Philosophy 154. Topics in Value Theory: Rationality and Action
Philosophy 246. Seminar: Ethical Theory
Other law and graduate courses: Many additional courses at the Law School and in the Philosophy Department, depending on their contents and readings, offered this year may be applied toward the specialization by petition. For example, students might consider taking Advanced Academic Legal Writing and writing a philosophical paper for the seminar. Visit the UCLA School of Law schedule and course description pages for more information. To gain credit by petition, students may be asked to submit a syllabus to show the course qualifies as a law and philosophy course and they may be asked to write their final paper on a theoretical subject (subject to instructor approval).
Further information about the requirements for the specialization is available on the Law and Philosophy Specialization MyLaw page. Students are also encouraged to contact the Faculty Director to discuss the specialization.
Post Doctoral Fellowship
UCLA School of Law and the UCLA Department of Philosophy are offering a one to two year research fellowship to a recent law school graduate or Ph.D. in philosophy. (A second year of the fellowship is available assuming satisfactory performance in the first year.) The fellowship is under the auspices of the UCLA Program in Law and Philosophy. The fellow will be asked to teach two courses in the first year and one course in the second year of the fellowship, to attend and assist with the planning of Law and Philosophy events, to attend talks and conferences, and otherwise to participate actively in the law school and philosophy department communities. The bulk of his or her time will be devoted to independent research.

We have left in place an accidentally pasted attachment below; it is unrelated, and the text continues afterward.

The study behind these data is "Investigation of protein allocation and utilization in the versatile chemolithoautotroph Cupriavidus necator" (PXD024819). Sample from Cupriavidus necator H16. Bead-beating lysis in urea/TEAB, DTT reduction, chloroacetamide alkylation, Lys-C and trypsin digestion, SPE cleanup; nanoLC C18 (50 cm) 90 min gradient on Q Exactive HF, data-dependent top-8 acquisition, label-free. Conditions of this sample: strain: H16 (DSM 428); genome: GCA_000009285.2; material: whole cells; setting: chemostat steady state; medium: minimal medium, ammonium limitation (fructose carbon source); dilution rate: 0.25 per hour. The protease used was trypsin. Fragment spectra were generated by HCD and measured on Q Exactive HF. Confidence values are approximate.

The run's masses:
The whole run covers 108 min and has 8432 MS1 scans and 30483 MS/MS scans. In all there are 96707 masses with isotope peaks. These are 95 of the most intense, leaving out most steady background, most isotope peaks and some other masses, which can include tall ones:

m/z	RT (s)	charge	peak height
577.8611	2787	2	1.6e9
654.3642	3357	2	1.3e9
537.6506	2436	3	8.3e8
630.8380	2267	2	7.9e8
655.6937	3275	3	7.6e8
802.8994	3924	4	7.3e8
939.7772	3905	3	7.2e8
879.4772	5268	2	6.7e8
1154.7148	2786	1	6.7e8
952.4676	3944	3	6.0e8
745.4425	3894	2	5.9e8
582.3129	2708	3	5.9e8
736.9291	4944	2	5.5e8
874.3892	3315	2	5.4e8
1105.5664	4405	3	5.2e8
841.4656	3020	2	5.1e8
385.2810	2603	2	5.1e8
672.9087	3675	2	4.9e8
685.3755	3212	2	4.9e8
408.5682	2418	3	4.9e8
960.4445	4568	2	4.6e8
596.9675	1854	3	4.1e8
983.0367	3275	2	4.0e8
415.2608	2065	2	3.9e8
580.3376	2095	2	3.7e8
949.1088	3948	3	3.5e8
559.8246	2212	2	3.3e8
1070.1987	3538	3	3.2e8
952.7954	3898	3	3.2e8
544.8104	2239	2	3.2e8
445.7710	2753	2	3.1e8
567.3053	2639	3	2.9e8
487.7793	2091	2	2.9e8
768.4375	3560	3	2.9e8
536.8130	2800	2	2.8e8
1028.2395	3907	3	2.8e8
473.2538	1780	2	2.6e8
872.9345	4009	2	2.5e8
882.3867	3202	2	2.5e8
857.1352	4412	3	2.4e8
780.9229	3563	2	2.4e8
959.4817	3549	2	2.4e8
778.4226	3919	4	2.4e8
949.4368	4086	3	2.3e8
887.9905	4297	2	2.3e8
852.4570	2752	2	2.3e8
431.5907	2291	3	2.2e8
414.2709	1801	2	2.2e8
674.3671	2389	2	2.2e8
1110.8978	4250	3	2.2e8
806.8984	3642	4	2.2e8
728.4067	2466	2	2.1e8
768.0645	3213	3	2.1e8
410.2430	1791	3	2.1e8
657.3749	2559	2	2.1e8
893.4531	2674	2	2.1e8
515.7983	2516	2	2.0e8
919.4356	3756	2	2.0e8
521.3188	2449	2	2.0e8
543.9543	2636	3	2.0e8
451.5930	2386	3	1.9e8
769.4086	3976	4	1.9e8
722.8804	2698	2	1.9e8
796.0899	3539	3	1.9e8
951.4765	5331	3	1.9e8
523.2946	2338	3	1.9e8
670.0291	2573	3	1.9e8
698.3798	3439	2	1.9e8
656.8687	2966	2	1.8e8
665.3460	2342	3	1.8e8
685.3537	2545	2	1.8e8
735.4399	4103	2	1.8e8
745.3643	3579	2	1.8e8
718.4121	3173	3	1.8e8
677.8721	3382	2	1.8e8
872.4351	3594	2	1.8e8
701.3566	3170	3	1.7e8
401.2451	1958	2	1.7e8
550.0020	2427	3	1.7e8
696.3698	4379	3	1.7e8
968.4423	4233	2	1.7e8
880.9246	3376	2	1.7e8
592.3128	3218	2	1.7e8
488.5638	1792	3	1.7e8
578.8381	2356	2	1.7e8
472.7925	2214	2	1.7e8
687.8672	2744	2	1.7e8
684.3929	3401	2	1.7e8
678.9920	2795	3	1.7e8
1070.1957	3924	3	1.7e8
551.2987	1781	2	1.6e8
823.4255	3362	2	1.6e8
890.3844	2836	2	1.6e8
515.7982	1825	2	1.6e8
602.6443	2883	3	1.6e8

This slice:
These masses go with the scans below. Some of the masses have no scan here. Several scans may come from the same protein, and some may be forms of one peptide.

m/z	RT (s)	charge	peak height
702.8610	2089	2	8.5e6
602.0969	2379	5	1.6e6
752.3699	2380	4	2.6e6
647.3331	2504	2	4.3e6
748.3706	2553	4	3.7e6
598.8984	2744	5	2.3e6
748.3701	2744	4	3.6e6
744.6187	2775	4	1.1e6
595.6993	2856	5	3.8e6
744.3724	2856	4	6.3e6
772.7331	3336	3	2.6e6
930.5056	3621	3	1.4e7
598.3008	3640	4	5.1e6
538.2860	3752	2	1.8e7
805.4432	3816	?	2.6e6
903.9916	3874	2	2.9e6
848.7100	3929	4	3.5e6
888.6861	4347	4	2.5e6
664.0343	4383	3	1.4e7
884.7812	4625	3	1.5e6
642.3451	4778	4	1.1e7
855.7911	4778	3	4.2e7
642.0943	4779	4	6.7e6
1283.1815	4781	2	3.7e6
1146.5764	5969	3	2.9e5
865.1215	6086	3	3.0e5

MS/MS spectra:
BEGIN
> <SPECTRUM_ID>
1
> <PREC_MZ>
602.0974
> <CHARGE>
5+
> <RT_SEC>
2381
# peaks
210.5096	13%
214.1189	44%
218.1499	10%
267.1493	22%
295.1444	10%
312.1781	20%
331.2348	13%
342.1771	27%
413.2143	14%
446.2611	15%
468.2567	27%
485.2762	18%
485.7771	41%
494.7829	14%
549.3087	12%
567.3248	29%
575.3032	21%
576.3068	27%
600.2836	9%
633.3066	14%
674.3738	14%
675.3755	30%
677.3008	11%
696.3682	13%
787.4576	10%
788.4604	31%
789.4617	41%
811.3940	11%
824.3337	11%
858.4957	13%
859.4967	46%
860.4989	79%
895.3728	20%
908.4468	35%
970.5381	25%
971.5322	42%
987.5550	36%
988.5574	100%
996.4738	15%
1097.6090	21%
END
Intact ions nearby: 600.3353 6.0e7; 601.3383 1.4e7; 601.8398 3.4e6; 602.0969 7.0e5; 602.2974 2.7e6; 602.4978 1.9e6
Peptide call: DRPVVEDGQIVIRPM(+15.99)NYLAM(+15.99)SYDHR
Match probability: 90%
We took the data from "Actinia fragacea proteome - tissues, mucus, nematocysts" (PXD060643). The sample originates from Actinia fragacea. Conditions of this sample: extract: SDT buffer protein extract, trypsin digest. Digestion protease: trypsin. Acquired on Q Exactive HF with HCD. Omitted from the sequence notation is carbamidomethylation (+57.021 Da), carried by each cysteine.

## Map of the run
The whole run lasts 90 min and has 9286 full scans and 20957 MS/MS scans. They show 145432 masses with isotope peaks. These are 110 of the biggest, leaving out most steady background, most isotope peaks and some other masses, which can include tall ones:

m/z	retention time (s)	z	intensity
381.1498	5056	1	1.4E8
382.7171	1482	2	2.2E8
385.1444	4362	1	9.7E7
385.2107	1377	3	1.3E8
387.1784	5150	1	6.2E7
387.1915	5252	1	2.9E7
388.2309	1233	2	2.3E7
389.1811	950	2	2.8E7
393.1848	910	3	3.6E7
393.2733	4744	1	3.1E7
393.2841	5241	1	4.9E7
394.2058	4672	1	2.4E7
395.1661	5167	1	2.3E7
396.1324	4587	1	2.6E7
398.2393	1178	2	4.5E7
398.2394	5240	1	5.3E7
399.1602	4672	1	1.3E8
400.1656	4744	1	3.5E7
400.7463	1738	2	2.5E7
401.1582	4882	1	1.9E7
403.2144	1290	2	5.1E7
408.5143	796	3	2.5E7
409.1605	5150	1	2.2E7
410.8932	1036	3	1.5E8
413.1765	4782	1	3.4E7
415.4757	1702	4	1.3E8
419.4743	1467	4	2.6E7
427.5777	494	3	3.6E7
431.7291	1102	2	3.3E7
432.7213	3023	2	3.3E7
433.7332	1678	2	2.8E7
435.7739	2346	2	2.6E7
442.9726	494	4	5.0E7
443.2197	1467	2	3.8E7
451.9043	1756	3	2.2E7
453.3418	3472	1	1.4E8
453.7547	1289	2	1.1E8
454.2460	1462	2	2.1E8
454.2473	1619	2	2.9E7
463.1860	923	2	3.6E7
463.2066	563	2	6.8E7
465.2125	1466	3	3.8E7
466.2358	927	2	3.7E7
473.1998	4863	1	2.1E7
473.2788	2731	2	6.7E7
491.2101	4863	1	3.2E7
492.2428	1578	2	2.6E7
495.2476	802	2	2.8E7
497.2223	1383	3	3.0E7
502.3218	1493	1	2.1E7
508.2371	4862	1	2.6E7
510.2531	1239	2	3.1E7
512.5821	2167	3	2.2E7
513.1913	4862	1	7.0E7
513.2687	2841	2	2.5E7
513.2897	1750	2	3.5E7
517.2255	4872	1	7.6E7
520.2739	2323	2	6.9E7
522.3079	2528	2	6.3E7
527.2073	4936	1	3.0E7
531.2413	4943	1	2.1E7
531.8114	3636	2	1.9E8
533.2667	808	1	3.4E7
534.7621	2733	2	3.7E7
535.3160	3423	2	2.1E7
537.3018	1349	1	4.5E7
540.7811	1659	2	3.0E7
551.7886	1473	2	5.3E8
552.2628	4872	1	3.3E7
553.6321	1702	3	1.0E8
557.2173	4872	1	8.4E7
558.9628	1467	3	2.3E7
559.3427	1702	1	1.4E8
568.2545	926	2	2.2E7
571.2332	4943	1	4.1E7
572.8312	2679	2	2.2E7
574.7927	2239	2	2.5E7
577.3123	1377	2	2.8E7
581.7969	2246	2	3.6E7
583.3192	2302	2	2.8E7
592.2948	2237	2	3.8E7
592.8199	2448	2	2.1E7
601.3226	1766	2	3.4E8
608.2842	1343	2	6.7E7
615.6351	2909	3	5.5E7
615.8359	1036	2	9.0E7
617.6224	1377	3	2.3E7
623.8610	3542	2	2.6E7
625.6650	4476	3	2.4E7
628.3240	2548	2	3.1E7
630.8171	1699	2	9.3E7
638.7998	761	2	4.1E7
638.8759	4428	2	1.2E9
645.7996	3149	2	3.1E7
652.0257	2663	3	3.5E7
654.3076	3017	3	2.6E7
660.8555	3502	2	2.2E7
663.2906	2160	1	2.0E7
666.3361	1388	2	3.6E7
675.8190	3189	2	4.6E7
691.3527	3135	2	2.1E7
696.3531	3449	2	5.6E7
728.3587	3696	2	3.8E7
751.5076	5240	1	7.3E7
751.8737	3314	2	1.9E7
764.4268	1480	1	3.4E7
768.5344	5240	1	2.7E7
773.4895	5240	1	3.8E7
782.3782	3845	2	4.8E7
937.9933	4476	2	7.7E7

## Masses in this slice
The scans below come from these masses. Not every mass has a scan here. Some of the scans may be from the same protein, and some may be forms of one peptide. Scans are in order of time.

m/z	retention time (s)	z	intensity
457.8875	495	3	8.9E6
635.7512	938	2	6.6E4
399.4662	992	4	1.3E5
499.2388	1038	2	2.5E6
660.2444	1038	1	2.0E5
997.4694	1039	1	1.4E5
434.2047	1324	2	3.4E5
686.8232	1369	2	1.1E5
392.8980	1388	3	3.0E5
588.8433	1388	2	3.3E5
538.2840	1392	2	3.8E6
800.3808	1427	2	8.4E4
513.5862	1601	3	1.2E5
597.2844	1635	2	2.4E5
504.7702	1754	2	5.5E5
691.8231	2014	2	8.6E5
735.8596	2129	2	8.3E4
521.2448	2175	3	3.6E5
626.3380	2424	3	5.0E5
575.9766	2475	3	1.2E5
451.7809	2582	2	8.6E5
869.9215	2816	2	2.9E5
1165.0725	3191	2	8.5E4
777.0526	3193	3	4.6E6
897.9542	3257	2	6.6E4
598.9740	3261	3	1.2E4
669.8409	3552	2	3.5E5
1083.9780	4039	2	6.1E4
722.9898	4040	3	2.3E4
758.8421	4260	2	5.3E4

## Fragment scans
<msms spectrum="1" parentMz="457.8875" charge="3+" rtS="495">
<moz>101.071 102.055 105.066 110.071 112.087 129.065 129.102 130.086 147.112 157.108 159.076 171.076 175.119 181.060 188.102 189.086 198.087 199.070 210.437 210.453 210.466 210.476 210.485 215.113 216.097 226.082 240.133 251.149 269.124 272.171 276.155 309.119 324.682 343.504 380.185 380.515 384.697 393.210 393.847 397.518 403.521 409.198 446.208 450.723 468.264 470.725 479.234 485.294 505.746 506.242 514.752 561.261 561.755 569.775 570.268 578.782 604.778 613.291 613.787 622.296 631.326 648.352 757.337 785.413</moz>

The application deadline for this year's post doctoral fellowship has passed. Please visit this page in the future for information on the next available fellowship.
Candidates should demonstrate a strong interest in a career involving teaching and research in law and philosophy. Typical candidates will have a post-graduate degree in law (e.g., J.D., LL.M., or S.J.D.) or a doctorate in philosophy, to be granted no later than June 30, 2020. Competitive salary, small research stipend, plus full benefits. Start date is July 1, 2020.
Interested candidates should apply online by submitting pdf copies of 1) a cover letter; 2) CV; 3) A research statement focusing on the candidate’s research interests in law and philosophy; 4) a writing sample; 5) a statement describing their experience and approach to fostering diversity in the classroom and the profession; and 6) three letters of recommendation by Friday, November 15, 2019. Letters submitted online may be addressed to the attention of the Search Committee, UCLA School of Law, Box 951476, Los Angeles, CA 90095-1476. Applicants with teaching experience should also include their teaching evaluations, a summary thereof, or other testimonials concerning their teaching experience.
The University of California is an Equal Opportunity/Affirmative Action Employer. All qualified applicants will receive consideration for employment without regard to race, color, religion, sex, sexual orientation, gender identity, national origin, disability, age or protected veteran status. For the complete University of California nondiscrimination and affirmative action policy see: UC Nondiscrimination & Affirmative Action Policy. Women and members of under-represented communities are especially encouraged to apply.